In comparison, Len expects CD to“be around for a long time. People have big collections they want to retain” but notes that it’s falling out of favour with the industry.
According to Len, there is a very large consumer interest in both vinyl and streaming services.
“However at some stage vinyl will plateau, but higher resolution on-line streaming from sites such as Tidal is still in its infancy.”
Regarding the high-res audio streaming service, Len advises “The concept is a sustainable concept until such a time as Apple or someone steps into the [hi-res] game”
“The livelihood of existing streaming services [will] come under extreme pressure once powerhouses such as Apple enter the arena - and I have no doubt that they will.”
He says the quality enabled by vinyl helps open the eyes of millennials to the experience of hi-res audio and to the world of Hi-Fi in general..
“When you buy an album in most cases great attention was paid to track sequencing and the overall theme of the record in its entirety. iTunes changed this with consumers randomly picking tracks, losing the intended structure.”
Unlike JB, Len Wallis is well equipped to help introduce younger customers to the benefits of high-resolution home audio.
He tells the story of “a young guy who came in looking for a sound system for his MP3s” who was introduced to hi-res audio by a staff member and found sobbing over the difference in quality from traditional sound.
He says “In many instances now we will design a client’s network before we design their system. If we design a good audio system and sit it on a lousy network the system is going to fall over, and the blame will always go to the system.”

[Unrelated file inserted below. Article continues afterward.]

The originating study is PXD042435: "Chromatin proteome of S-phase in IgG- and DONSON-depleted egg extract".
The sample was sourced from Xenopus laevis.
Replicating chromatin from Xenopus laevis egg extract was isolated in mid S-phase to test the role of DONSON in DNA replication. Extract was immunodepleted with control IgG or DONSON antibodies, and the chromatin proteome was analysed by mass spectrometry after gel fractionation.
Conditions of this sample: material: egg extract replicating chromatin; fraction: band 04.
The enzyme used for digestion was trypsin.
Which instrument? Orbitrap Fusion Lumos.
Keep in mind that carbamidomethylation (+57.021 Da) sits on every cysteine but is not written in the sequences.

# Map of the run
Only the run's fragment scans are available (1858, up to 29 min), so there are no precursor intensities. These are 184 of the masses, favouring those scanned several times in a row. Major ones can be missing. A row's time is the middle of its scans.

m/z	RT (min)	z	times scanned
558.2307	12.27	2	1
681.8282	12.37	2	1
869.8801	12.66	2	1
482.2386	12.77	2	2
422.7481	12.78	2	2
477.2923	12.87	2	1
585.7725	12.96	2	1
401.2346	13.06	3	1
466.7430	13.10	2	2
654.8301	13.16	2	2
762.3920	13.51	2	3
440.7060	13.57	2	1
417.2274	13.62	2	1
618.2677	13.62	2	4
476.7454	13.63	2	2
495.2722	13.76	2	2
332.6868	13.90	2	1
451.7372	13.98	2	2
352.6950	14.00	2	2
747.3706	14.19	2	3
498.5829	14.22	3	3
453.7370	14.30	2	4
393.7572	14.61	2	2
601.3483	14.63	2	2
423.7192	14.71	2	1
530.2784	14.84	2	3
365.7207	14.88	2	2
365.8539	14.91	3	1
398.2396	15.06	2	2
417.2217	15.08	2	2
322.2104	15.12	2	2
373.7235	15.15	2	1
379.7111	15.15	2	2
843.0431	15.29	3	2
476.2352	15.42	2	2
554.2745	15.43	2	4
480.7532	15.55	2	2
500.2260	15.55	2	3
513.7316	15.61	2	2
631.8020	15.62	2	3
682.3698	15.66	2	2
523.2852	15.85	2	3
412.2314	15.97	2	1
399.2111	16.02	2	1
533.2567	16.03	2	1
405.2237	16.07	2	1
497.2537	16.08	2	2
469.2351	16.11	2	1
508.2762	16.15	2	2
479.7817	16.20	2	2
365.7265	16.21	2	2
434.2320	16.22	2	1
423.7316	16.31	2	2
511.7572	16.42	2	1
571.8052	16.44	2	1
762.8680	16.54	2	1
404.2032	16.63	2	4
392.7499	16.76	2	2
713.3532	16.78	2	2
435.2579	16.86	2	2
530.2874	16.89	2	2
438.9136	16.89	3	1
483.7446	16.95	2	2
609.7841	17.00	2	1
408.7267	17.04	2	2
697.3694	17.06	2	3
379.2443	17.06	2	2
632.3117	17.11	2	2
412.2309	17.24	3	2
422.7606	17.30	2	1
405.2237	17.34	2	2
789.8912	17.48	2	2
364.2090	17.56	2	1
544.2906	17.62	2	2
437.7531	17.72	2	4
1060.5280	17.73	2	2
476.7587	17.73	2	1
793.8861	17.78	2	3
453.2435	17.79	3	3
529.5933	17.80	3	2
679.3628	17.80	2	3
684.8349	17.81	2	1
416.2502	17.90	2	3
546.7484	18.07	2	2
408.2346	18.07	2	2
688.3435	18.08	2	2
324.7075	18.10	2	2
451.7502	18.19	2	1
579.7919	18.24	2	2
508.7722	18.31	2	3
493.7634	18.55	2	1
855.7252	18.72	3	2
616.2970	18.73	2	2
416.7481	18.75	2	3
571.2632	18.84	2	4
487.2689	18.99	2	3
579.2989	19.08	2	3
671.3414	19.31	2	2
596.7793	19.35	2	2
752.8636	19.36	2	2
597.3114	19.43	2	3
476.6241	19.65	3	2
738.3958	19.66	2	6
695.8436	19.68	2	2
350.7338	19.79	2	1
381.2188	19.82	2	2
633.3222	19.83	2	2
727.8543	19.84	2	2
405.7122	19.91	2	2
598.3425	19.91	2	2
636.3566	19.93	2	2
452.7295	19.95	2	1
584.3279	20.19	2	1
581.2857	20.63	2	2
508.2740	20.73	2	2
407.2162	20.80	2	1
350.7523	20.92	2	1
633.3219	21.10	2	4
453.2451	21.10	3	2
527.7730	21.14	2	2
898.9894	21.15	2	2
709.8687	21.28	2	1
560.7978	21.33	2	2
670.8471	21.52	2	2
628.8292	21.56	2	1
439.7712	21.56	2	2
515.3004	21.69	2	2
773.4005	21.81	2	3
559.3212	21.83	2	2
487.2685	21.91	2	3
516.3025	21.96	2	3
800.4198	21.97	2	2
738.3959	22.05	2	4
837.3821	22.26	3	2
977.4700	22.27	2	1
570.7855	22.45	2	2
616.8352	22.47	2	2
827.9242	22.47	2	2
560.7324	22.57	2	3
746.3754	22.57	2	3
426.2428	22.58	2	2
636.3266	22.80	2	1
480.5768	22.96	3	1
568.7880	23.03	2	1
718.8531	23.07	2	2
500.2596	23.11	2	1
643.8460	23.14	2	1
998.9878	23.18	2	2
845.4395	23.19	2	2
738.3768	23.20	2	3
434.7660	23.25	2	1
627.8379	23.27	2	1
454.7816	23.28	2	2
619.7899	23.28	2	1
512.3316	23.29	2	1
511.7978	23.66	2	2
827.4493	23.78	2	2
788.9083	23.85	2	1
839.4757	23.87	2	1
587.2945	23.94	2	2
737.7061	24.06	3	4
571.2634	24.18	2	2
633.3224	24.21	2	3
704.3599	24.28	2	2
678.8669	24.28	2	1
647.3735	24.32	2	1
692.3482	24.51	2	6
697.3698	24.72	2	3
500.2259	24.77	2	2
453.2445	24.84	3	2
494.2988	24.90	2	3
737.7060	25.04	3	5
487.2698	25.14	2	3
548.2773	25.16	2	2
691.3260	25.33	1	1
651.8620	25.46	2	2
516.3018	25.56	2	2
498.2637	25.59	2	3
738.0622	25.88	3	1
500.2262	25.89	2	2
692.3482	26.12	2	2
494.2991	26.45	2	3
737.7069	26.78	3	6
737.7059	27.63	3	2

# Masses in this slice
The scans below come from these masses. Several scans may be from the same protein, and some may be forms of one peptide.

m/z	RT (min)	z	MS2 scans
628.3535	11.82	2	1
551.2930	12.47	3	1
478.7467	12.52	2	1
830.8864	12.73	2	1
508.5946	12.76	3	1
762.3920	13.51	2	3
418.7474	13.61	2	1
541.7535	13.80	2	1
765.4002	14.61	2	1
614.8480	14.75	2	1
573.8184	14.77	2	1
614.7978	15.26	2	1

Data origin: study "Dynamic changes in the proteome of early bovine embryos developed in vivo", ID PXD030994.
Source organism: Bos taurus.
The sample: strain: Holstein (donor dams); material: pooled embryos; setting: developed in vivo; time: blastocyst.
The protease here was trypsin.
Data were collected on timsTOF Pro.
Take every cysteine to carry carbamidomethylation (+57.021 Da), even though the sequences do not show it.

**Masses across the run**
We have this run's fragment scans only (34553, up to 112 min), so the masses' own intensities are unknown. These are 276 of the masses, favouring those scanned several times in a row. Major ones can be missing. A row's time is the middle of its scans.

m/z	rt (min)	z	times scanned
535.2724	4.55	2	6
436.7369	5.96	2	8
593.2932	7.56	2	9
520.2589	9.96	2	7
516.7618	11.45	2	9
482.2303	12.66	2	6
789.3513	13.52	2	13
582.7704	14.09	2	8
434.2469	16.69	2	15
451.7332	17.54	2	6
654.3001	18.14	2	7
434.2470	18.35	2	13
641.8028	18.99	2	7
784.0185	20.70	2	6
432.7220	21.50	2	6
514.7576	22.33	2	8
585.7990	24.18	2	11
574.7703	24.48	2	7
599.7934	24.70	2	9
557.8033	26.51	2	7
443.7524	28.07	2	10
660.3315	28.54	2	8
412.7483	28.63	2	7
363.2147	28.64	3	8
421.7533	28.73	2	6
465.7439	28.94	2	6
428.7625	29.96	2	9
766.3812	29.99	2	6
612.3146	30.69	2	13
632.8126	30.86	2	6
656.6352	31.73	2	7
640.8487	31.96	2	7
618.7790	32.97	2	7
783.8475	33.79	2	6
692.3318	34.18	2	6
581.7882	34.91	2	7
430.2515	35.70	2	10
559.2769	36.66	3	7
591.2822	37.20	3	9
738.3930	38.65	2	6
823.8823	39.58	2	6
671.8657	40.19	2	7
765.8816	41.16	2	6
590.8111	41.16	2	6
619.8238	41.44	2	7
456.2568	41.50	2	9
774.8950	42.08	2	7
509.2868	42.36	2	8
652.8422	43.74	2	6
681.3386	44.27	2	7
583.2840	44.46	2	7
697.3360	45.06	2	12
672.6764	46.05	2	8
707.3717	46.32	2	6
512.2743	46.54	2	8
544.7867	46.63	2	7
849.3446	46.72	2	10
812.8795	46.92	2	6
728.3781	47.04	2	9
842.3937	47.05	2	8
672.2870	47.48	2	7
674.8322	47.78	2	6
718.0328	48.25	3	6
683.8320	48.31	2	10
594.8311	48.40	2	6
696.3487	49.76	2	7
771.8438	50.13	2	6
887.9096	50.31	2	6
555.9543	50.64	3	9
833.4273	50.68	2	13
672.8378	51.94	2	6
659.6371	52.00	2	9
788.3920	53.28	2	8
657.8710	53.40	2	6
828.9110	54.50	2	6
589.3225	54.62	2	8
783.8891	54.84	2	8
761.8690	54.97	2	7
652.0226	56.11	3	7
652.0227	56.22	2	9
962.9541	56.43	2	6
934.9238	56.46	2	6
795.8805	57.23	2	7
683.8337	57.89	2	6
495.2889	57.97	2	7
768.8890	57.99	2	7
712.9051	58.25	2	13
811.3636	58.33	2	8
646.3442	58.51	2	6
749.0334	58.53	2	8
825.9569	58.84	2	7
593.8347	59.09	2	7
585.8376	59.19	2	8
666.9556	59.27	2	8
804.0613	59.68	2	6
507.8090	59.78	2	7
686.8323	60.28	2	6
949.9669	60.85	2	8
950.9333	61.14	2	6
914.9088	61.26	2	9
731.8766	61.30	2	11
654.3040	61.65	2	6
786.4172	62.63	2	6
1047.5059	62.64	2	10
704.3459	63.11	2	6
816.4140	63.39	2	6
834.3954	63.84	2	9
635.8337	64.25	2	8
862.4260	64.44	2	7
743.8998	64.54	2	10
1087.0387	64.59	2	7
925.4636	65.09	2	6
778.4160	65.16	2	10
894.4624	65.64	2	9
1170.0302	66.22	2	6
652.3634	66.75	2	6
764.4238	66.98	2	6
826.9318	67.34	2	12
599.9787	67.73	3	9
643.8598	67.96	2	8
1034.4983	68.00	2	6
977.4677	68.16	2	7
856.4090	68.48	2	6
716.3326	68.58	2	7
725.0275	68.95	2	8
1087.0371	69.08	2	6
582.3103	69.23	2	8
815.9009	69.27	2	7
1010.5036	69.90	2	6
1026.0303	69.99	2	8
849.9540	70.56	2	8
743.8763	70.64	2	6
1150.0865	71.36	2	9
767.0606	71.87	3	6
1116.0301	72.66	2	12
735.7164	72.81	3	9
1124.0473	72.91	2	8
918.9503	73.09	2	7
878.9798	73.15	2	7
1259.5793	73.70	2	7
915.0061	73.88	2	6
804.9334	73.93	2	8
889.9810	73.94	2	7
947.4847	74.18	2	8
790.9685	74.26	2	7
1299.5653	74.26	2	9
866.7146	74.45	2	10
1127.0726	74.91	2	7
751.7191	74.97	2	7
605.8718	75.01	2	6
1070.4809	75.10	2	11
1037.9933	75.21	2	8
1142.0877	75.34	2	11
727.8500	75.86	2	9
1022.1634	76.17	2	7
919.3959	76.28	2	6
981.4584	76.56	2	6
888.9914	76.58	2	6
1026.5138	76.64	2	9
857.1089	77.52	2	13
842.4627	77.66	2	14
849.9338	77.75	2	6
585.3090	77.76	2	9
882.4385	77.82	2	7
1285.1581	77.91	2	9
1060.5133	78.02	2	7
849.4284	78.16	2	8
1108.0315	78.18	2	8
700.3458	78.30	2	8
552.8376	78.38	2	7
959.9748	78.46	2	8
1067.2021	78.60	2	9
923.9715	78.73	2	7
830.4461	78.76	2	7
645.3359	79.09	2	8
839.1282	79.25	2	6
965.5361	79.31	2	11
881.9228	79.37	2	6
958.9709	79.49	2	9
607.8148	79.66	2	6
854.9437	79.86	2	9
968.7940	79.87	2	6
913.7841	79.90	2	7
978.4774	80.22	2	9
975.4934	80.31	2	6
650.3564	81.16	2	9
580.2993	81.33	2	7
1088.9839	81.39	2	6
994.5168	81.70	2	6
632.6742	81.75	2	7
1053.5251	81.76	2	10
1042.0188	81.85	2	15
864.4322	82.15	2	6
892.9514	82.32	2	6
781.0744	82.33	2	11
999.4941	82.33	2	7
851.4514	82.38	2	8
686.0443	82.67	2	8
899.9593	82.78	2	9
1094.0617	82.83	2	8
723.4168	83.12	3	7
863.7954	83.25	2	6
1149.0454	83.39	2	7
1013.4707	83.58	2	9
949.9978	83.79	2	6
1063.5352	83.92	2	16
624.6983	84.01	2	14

When asked about how the trends surrounding the size of living spaces have impacted home audio industry, Len says “Not yet.”
“The trend is only just starting [but] it will have an impact. One of the things we are finding now is that “there’s a tendency for people to say ‘I will have my good quality system in one room and then I will have my streaming around the house’”
He attributes this to what he calls ‘The Sonos Generation.’
He says the retailer’s ability to physically demonstrate the difference between 24-bit audio and CD-quality audio gave them an advantage.
He says that this ability to engage and educate customers is something “JB and those guys can’t do. I think that they will realise there’s potential here as the market grows”
According to Len, “People have gone into Sonos and similar streaming products, put it around the house and found there’s nowhere in house where it sounds really good.
He says that realisation is a big driver for home audio businesses like his, and that the push for wireless born out of that experience with Sonos has very much shaped the kinds of product that is selling well at the moment.
It’s all very “network-related”, he says.
“Networking is a big part of it. Control is a big part of it.”
He notes invisibility and the rising popularity and challenges for stealth setups where speakers can’t be seen.
“You have to be able to get people in to try it,” he says.
He says the home installation part of the business had their budget grow 50% this year and are already exceeding it.
This growth has brought with it some massive changes to the business.
He also notes the influence of gender dynamics on the way that shoppers approach home audio, saying that men tend to focus more on how it sounds while women care more about how it looks.
“At the same time I believe women have better ears than men,” he adds.
In addition, it appears the divide between Apple and Android operating systems doesn’t play as big of a role in the space as one might expect.
He says iOS dominates the space, saying that when it comes to custom installations “at least 98% is Apple.”
Len says he has ‘no doubt’ the company have a gameplan for going high-res and says that, when they finally do, “the market will follow.”